- Trusts can help pass and preserve wealth efficiently and privately.
- Trusts can help reduce estate taxes for married couples.
- Gain control over distribution of your assets by using trusts.
- With a trust, you can ensure that your retirement assets are distributed as you've planned.
If you haven't stopped to consider how a trust may help you pass your wishes and wealth on, you could be making a critical estate planning mistake. Especially for individuals with substantial assets, protecting wealth for future generations should be top of mind.
"People often fail to appreciate the power a trust can have as part of a well-crafted estate plan, but that can be a costly mistake," says Rodney Weaver, VP, Advanced Planning at Fidelity. "Trusts are flexible and powerful tools that can be used to gain greater control over how they pass their wealth to future generations."
A trust is a legal structure that contains a set of instructions on exactly how and when to pass assets to trust beneficiaries. There are many types of trusts to consider, each designed to help achieve a specific goal. An estate planning professional can help you determine which type (or types) of trusts are most appropriate for you. However, an understanding of the estate planning goals that a trust may help you achieve is a good starting point.
Benefits of a trust
An effective trust begins with documentation carefully drafted by a qualified attorney with knowledge of your specific situation as well as current laws. Without the appropriate documentation, you and your beneficiaries may not reap the benefits of a trust, some of which are described below.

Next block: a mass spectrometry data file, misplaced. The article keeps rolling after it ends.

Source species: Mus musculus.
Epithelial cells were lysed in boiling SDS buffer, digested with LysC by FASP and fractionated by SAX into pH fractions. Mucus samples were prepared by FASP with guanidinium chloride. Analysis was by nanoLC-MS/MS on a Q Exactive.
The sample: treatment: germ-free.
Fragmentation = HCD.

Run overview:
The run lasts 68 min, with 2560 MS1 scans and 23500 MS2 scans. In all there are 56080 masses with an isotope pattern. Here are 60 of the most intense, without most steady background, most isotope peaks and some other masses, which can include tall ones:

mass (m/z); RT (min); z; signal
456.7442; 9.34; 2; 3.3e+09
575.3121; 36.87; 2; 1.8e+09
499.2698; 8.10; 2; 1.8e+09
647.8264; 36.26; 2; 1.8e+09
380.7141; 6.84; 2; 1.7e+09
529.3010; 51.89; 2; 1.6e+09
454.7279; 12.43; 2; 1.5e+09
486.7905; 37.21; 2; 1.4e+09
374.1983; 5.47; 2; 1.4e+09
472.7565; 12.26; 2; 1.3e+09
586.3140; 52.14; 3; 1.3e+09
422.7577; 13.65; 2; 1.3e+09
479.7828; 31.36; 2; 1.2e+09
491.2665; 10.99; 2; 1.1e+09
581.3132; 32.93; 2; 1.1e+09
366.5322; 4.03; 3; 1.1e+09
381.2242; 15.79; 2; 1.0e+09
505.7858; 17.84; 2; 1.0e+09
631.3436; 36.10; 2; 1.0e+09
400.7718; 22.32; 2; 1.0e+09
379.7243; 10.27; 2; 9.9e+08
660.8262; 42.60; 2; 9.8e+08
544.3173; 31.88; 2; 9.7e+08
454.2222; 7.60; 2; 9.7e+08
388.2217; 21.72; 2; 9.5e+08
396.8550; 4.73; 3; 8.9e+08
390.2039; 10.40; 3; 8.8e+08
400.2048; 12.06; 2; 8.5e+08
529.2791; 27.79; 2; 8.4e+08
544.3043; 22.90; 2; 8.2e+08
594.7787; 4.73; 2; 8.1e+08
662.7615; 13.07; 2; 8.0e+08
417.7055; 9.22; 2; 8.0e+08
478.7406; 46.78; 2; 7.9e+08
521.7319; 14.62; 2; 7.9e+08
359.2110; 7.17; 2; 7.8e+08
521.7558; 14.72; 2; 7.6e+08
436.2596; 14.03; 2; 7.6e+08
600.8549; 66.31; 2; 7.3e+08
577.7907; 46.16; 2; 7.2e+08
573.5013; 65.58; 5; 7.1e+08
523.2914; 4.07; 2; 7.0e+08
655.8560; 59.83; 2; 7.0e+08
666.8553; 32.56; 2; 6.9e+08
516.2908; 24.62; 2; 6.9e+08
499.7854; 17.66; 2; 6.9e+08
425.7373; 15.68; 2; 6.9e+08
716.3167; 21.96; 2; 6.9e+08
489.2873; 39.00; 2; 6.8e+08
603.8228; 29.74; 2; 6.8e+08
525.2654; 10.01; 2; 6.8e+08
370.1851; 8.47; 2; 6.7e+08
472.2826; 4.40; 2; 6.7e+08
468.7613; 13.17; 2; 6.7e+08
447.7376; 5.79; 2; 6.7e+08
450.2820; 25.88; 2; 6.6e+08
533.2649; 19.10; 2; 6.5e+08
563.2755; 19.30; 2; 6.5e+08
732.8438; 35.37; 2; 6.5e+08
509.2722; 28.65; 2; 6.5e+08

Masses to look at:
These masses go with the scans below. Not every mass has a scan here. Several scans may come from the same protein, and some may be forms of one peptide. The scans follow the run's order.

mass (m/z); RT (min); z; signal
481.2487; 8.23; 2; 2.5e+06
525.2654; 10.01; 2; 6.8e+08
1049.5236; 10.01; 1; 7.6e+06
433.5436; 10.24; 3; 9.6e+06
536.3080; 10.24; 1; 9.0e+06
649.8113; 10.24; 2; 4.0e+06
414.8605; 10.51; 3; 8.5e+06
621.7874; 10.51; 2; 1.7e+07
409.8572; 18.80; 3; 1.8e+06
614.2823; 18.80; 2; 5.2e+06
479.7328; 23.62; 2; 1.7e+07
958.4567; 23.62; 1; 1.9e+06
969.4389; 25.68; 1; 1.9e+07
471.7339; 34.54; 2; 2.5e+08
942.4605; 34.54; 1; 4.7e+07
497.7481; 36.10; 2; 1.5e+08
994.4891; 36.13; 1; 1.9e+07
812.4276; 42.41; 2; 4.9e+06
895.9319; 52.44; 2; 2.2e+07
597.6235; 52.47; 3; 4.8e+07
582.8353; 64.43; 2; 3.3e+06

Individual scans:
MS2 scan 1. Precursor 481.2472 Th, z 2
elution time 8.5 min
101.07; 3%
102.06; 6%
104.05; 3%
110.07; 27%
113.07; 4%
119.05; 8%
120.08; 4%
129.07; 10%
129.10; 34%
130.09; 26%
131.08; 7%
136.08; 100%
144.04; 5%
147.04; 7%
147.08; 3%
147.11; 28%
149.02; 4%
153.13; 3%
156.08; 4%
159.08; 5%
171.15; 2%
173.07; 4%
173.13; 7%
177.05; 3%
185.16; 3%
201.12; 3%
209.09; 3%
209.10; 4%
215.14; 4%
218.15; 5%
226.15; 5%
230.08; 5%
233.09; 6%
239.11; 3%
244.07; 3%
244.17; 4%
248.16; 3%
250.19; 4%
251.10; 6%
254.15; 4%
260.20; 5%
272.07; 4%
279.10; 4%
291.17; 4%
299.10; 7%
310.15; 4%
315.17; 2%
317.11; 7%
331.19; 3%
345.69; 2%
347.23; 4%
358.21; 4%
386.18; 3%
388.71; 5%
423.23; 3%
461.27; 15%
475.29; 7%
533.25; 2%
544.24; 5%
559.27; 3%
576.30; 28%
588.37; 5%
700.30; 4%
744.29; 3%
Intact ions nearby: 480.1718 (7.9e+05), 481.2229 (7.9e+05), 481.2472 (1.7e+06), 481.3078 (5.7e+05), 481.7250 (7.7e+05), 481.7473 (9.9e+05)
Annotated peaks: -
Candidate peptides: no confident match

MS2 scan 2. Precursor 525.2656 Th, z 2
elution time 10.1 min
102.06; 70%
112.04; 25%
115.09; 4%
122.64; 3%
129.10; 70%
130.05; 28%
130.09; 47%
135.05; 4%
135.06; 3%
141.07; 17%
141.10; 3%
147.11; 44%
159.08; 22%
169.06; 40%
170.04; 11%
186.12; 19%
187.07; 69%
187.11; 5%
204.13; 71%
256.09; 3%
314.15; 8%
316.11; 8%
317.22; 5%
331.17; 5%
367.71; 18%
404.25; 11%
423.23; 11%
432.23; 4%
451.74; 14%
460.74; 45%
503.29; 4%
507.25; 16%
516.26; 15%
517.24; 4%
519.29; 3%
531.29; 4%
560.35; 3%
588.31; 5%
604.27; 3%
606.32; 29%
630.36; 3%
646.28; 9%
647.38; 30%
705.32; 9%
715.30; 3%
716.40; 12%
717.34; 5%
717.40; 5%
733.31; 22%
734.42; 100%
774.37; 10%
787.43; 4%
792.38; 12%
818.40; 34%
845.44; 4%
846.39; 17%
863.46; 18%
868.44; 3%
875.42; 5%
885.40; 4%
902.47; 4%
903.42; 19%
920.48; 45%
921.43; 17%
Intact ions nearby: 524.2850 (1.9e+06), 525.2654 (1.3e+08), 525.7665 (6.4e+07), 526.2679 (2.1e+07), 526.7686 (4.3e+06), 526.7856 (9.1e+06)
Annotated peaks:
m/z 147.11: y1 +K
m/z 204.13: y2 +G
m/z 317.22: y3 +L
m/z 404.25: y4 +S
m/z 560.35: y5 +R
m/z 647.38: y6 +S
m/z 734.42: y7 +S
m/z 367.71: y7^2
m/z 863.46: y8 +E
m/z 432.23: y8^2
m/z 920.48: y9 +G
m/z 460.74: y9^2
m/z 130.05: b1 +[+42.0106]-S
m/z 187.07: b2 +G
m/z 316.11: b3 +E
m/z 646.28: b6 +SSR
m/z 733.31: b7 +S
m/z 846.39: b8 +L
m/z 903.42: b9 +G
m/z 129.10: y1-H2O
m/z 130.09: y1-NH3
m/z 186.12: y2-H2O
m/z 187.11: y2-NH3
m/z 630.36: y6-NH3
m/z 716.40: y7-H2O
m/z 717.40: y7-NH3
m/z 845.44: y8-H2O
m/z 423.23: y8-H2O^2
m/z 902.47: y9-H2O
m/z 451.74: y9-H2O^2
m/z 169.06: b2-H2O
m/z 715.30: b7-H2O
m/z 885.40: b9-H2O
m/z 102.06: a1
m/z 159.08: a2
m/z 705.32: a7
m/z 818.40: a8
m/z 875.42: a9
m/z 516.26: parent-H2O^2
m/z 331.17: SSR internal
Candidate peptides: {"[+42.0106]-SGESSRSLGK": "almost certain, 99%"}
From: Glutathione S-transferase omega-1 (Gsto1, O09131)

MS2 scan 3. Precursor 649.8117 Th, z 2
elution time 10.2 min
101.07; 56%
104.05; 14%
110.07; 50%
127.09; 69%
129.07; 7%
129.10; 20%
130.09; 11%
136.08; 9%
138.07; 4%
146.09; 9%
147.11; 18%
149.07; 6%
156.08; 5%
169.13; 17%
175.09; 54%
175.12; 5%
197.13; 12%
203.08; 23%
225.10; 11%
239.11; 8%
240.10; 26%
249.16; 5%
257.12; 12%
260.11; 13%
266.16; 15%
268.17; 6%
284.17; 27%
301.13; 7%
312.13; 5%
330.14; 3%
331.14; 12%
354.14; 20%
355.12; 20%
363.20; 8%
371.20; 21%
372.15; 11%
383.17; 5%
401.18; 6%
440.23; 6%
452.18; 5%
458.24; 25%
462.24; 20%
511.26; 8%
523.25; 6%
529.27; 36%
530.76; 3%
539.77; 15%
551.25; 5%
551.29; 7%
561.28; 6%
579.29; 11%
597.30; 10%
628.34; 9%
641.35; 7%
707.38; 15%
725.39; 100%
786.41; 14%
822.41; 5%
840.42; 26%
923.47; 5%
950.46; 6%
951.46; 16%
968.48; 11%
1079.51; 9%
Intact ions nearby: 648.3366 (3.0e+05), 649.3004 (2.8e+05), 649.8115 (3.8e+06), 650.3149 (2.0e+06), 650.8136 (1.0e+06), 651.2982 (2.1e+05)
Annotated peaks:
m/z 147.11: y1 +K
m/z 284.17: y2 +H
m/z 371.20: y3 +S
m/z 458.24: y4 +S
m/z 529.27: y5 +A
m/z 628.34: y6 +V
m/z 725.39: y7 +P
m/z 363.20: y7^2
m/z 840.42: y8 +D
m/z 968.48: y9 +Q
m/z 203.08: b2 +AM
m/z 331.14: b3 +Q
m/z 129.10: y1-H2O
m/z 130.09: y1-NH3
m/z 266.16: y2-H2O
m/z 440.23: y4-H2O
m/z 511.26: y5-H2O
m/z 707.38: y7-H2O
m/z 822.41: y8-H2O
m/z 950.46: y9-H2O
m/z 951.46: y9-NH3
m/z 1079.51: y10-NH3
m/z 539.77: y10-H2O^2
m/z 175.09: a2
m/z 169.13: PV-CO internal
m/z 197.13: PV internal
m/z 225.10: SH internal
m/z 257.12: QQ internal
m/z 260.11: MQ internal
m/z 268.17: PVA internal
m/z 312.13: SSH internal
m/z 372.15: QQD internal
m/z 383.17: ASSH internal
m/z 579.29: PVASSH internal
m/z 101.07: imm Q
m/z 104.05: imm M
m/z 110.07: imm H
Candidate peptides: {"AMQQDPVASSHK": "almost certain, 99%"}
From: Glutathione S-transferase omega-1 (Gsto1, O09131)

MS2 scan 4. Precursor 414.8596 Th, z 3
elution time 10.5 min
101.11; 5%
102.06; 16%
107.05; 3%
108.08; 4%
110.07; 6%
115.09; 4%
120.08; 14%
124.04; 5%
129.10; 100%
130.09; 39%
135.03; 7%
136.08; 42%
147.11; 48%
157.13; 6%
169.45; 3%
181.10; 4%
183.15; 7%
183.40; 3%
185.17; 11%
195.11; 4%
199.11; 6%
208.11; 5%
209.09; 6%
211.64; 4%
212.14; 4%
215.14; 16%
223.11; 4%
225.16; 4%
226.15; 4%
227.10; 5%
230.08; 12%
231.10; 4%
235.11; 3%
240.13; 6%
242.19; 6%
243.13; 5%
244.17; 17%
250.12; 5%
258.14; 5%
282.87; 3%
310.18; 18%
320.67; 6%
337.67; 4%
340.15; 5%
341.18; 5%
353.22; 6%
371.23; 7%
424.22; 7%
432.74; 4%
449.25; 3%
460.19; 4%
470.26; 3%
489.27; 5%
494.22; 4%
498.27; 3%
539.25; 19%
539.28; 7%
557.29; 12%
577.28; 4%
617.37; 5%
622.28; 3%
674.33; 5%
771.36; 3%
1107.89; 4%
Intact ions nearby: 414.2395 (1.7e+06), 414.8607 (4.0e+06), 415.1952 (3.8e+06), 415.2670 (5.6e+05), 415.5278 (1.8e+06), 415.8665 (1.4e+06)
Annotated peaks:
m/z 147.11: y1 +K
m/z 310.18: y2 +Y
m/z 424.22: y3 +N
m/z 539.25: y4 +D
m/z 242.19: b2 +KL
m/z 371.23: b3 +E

1. Pass wealth efficiently and privately to your heirs
Perhaps the most powerful and straightforward way to use a trust is to ensure that your heirs have timely access to your wealth. When you transfer your assets to your beneficiaries through a will, your estate is settled through a procedure known as "probate," which is conducted in state courts. However, probate is a public, legal process that can carry with it some unforeseen negative consequences for the administration of your estate, including:
- Delays. Probate proceedings can take time, some may take longer than a year. Additionally, if you own property located in states other than your home state; probate may be required in each such state.
- Costs. Probate fees can be quite substantial, even for the most basic case with no conflict between beneficiaries. A rule of thumb is that probate attorney's fees and court fees could take over 4% of an estate's value.1
- Publicity. The probate process is public. When your will is admitted to probate, it becomes a public record, to be viewed by anyone who wishes to review it. Such transparency can create unwanted scrutiny.
With proper planning, the delays, costs, and loss of privacy can often be avoided.
You may be able to avoid probate and gain greater control over how your estate is settled by establishing and funding a revocable trust. Because the trust is revocable, it can be altered or amended during the grantor's2 lifetime. After a grantor's death, the trust acts as a will substitute and enables the trustee to privately and quickly settle the grantor's estate without going through the probate process with respect to assets held in the trust.
A grantor can also give the trustee the power to take immediate control of the assets held in trust in the event that the grantor becomes incapacitated (and the grantor generally has the ability to define what constitutes "incapacity" within the trust document). This provision can save heirs the time, financial cost, and emotional distress of going to court to request a conservatorship or guardianship over a loved one. Finally, revocable trusts are dissolvable, meaning the grantor can generally pull assets out of the trust at any point during the grantor's lifetime.